(This is where films not based on historical events or historical figures have an edge: they don’t need to accurately depict history, since that’s not the focus of the film. The sacrifice of Sidney Carton, or the adventures of the Scarlet Pimpernel or Zorro—these are all played out against historical backdrops, but since they’re primarily the stories of fictional characters, as long as the history is more or less believable, that’s what really matters).
Linked to this is the matter of how much we know of a historical event. Try to mess around too much with a well-known event or character, and the chances of having the film fall flat are higher. For example, just the other day, I watched the 1955 Maureen O’Hara starrer, Lady Godiva of Coventry. Just about anybody who knows anything about medieval England will be able to tell you that Godiva’s claim to fame was in riding naked through Coventry to protest against the extortionate taxes imposed on the populace by her husband, Leofric, Earl of Mercia.
And what does the film do? It turns the tale completely on its head, and gives Godiva’s notorious ride a totally different motive from what it had actually been.
On the other hand, look at a historical character from an unusual point of view—which perhaps not many would have known about, or which hasn’t been chronicled—and you might well have a winner on your hands.
While I don’t usually cite the examples of new films, I’ll have to mention one which I especially liked in this sense: Jodhaa-Akbar. Little is known of Akbar’s personal life, obviously, and that was what the film focused on—thus, actually, making it a more or less fictionalized conjecture of the Mughal emperor’s relationship with his Rajput queen. The attention paid to detail regarding the actual facts—down to what Akbar was doing when his future father-in-law came to meet him—made this film a pleasant blend of fact and fiction.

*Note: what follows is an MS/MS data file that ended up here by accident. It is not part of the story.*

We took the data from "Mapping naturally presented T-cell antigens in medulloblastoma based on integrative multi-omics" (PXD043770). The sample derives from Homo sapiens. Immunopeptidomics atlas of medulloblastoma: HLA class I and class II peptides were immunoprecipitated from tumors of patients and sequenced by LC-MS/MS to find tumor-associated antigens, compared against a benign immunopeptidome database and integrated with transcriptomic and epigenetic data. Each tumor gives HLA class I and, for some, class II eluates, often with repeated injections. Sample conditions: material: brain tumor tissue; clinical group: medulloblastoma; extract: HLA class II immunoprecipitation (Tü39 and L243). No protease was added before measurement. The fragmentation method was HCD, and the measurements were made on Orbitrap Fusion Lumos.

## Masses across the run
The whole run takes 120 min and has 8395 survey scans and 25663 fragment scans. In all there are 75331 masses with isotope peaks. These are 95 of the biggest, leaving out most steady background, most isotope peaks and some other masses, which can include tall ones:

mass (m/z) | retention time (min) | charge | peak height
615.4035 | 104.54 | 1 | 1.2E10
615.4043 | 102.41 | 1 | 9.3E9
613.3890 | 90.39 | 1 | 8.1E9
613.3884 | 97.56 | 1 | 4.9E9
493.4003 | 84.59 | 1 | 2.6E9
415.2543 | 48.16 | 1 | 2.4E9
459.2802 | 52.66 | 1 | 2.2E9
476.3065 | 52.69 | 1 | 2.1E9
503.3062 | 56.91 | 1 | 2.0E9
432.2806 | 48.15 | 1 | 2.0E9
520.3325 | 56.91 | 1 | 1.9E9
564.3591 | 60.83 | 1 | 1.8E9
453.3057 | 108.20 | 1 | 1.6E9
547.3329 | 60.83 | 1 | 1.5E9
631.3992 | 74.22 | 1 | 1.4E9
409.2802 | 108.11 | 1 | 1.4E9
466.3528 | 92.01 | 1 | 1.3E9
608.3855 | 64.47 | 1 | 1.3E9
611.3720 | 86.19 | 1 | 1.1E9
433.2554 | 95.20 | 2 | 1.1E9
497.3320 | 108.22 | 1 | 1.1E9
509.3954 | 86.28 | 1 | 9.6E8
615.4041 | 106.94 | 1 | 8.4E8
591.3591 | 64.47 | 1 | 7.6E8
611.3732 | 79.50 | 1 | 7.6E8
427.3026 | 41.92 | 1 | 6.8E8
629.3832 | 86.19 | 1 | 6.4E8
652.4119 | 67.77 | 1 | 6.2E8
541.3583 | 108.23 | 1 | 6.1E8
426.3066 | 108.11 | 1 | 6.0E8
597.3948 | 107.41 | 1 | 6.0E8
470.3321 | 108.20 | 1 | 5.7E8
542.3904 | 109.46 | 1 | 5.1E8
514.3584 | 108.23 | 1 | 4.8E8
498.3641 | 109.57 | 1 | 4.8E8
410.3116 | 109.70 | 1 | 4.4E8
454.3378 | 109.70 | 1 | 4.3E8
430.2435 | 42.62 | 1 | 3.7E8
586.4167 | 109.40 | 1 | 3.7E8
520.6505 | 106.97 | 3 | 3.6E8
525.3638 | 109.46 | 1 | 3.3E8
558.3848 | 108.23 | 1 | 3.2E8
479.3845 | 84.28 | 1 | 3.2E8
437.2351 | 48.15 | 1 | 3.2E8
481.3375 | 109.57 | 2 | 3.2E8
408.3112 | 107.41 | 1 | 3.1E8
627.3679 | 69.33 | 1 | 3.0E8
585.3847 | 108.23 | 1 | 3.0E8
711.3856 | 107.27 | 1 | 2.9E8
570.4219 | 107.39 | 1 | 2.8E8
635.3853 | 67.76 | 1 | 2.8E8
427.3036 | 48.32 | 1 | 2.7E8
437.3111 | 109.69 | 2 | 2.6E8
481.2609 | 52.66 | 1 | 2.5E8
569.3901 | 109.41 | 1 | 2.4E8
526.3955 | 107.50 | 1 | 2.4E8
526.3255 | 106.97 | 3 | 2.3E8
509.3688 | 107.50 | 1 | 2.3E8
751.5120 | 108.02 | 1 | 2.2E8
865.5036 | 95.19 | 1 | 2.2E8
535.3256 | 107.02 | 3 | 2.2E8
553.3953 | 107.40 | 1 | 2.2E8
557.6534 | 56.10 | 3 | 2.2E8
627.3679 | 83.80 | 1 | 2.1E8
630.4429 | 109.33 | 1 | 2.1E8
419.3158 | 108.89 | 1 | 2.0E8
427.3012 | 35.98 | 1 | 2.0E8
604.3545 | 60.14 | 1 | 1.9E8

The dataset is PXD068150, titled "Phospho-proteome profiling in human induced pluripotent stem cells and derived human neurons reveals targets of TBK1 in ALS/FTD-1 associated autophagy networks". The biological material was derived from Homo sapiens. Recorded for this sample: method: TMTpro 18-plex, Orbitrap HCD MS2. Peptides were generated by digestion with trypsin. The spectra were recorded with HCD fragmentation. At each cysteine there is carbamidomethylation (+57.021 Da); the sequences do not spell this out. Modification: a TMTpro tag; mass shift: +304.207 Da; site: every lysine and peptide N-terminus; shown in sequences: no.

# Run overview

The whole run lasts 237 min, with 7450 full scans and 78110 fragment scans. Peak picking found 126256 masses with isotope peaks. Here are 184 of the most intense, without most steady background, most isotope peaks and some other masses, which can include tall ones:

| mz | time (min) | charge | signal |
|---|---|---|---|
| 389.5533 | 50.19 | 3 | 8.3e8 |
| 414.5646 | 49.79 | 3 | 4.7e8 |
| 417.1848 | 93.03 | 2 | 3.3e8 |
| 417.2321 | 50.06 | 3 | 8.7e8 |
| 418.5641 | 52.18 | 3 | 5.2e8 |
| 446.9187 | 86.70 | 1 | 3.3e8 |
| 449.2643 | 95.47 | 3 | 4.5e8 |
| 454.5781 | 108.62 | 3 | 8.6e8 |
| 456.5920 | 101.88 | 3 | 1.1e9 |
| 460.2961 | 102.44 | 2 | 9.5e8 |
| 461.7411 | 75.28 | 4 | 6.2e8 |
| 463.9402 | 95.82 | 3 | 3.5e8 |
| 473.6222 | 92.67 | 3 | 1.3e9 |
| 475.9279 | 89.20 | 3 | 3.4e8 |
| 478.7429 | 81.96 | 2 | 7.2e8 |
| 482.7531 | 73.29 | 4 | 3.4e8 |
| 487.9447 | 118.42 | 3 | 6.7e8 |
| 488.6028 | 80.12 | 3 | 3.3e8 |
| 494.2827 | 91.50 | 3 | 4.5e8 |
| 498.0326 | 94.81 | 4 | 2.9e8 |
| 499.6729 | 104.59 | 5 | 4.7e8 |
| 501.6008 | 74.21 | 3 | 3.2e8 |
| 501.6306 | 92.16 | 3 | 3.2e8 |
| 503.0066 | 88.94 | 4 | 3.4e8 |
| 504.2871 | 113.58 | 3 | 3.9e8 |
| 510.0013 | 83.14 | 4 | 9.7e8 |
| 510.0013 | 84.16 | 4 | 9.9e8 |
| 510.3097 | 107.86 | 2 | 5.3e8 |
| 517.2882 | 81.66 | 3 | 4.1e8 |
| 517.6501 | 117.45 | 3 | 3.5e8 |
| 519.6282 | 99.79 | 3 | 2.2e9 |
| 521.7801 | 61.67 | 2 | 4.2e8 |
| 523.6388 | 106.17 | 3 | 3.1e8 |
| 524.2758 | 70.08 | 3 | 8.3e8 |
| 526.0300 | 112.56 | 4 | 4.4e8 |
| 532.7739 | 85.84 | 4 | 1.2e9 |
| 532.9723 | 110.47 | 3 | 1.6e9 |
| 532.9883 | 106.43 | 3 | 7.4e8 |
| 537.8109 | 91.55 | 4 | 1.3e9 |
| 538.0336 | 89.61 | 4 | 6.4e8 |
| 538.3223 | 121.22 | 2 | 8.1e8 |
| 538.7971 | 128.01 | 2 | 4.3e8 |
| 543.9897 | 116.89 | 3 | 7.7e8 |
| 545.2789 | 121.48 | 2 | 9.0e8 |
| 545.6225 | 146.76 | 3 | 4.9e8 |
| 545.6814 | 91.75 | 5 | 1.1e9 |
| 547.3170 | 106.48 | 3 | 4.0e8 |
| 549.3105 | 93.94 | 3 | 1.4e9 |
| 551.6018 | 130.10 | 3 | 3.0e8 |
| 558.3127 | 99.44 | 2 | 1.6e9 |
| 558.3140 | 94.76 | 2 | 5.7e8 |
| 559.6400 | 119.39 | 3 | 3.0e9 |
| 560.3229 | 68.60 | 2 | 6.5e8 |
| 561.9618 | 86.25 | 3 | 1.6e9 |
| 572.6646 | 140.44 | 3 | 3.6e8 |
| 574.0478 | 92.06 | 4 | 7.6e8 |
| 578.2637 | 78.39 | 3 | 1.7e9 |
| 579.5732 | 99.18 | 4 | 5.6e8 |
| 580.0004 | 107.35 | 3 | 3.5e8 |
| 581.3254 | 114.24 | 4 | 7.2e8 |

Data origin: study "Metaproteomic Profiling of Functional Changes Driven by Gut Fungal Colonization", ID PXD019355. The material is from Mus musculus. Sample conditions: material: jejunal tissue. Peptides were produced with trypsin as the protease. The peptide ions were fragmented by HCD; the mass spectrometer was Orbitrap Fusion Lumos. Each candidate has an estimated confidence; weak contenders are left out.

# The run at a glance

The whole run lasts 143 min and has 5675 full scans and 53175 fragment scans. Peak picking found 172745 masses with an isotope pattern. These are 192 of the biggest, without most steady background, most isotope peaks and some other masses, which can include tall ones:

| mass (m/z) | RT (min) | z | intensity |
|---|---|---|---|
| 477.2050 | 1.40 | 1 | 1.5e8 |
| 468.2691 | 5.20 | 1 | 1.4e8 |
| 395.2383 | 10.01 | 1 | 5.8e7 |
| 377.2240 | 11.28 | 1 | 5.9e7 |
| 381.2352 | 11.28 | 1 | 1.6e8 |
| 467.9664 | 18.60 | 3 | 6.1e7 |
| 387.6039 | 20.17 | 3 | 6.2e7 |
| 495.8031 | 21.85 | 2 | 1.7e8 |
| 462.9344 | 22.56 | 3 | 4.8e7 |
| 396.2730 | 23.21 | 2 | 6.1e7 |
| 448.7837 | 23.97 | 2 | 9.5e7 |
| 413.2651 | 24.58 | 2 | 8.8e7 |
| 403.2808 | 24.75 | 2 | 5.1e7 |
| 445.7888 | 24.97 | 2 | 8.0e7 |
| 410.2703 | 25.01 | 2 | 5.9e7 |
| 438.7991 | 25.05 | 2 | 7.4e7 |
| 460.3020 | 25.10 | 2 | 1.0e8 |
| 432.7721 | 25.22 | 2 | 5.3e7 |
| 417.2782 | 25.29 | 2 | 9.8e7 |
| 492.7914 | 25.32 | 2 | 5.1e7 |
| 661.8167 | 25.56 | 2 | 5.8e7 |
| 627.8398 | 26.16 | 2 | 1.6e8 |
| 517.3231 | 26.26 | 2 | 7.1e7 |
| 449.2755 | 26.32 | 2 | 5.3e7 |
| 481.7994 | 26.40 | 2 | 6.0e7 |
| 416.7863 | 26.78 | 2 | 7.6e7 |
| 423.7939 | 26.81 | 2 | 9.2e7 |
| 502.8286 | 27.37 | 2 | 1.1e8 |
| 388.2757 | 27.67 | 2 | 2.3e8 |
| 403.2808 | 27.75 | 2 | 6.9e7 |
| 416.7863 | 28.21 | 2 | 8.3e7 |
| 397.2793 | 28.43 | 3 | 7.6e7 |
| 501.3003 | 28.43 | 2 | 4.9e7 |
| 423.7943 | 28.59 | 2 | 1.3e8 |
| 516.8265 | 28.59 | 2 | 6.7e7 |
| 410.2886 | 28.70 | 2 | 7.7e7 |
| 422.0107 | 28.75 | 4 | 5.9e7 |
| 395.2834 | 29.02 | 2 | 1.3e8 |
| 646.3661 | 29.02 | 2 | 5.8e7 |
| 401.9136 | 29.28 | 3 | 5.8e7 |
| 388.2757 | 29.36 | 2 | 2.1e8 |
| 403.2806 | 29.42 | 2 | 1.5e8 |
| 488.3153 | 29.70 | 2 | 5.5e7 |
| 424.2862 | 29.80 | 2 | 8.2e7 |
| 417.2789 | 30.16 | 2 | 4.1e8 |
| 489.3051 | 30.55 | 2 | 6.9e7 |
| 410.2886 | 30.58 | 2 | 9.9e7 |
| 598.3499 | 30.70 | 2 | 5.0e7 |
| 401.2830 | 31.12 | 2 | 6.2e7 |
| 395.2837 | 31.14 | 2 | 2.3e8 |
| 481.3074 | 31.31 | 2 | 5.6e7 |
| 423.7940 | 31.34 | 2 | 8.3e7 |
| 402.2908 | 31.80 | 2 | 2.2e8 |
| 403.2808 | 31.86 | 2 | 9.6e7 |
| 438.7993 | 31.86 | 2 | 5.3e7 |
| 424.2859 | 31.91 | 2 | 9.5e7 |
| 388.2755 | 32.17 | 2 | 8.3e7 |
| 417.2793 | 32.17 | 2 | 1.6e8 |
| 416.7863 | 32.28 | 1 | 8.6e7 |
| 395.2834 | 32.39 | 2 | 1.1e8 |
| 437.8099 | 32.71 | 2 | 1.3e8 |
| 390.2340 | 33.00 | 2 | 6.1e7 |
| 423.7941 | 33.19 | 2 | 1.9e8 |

The primarily fictional:
Ben Hur (1959), Quo Vadis(1951), War and Peace (1956), Shichinin no Samurai (1954), La Grande Guerra(1959), Where Eagles Dare (1968), North West Frontier (1959), The Enemy Below (1957), Paths of Glory (1957), High Noon (1952), The Mark of Zorro (1940), The Fall of the Roman Empire (1964), and The Sound of Music (1965): even though the gist of the story—the von Trapp family, their singing, and their escape from the Nazis is based on real life—much of the film is, as anybody who’s seen it would guess, quite fictional.
A few more recent ones: Lagaan (2001), Jodhaa-Akbar (2008; despite being centred around very prominent historical figures, I’d still classify this as primarily fictional), A Room With a View (1985), Babette’s Feast (1987), The Scarlet Pimpernel (1982) and The Winslow Boy (1999). I must also mention, in this context, the large number of period TV series, miniseries and TV movies that have been made over the past couple of decades. The Magic of Ordinary Days (2005), Pride and Prejudice (1995), Cadfael (1994-96), Lark Rise to Candleford (2008-11), Jane Eyre (2006) and North & South (2004) are among my favourites.
—and a bunch of relatively new films: Schindler’s List (1993), Apollo 13 (1995), The Ghost and the Darkness (1996), The King’s Speech (2010), and (to some extent) Julie & Julia (2009).
Plus, there’s a host of other ‘new’ historical films that have been released, some of them good, but which I either haven’t watched yet, or didn’t like enough to actually include in my list: Elizabeth (1998), The Iron Lady (2011), Hitchcock (2012), J Edgar (2011), Argo (2012), Paan Singh Tomar (2012), Bhaag Milkha Bhaag (2013)…
It does make me wonder why there’s such a sudden glut of historicals, especially based on real life. Because every film maker wants to (and can often afford to) outdo his/her competitors when it comes to research and authenticity? Or because audiences today are perhaps more voyeuristic than they were some decades ago (and won’t be fobbed off with prettified distortions of the truth)? Or what?
Frankly, I don’t know. But I’m not arguing. As long as there are historicals made, I say, bring ‘em on!
And, most important of all, which are your favourite historicals? I’d love some recommendations!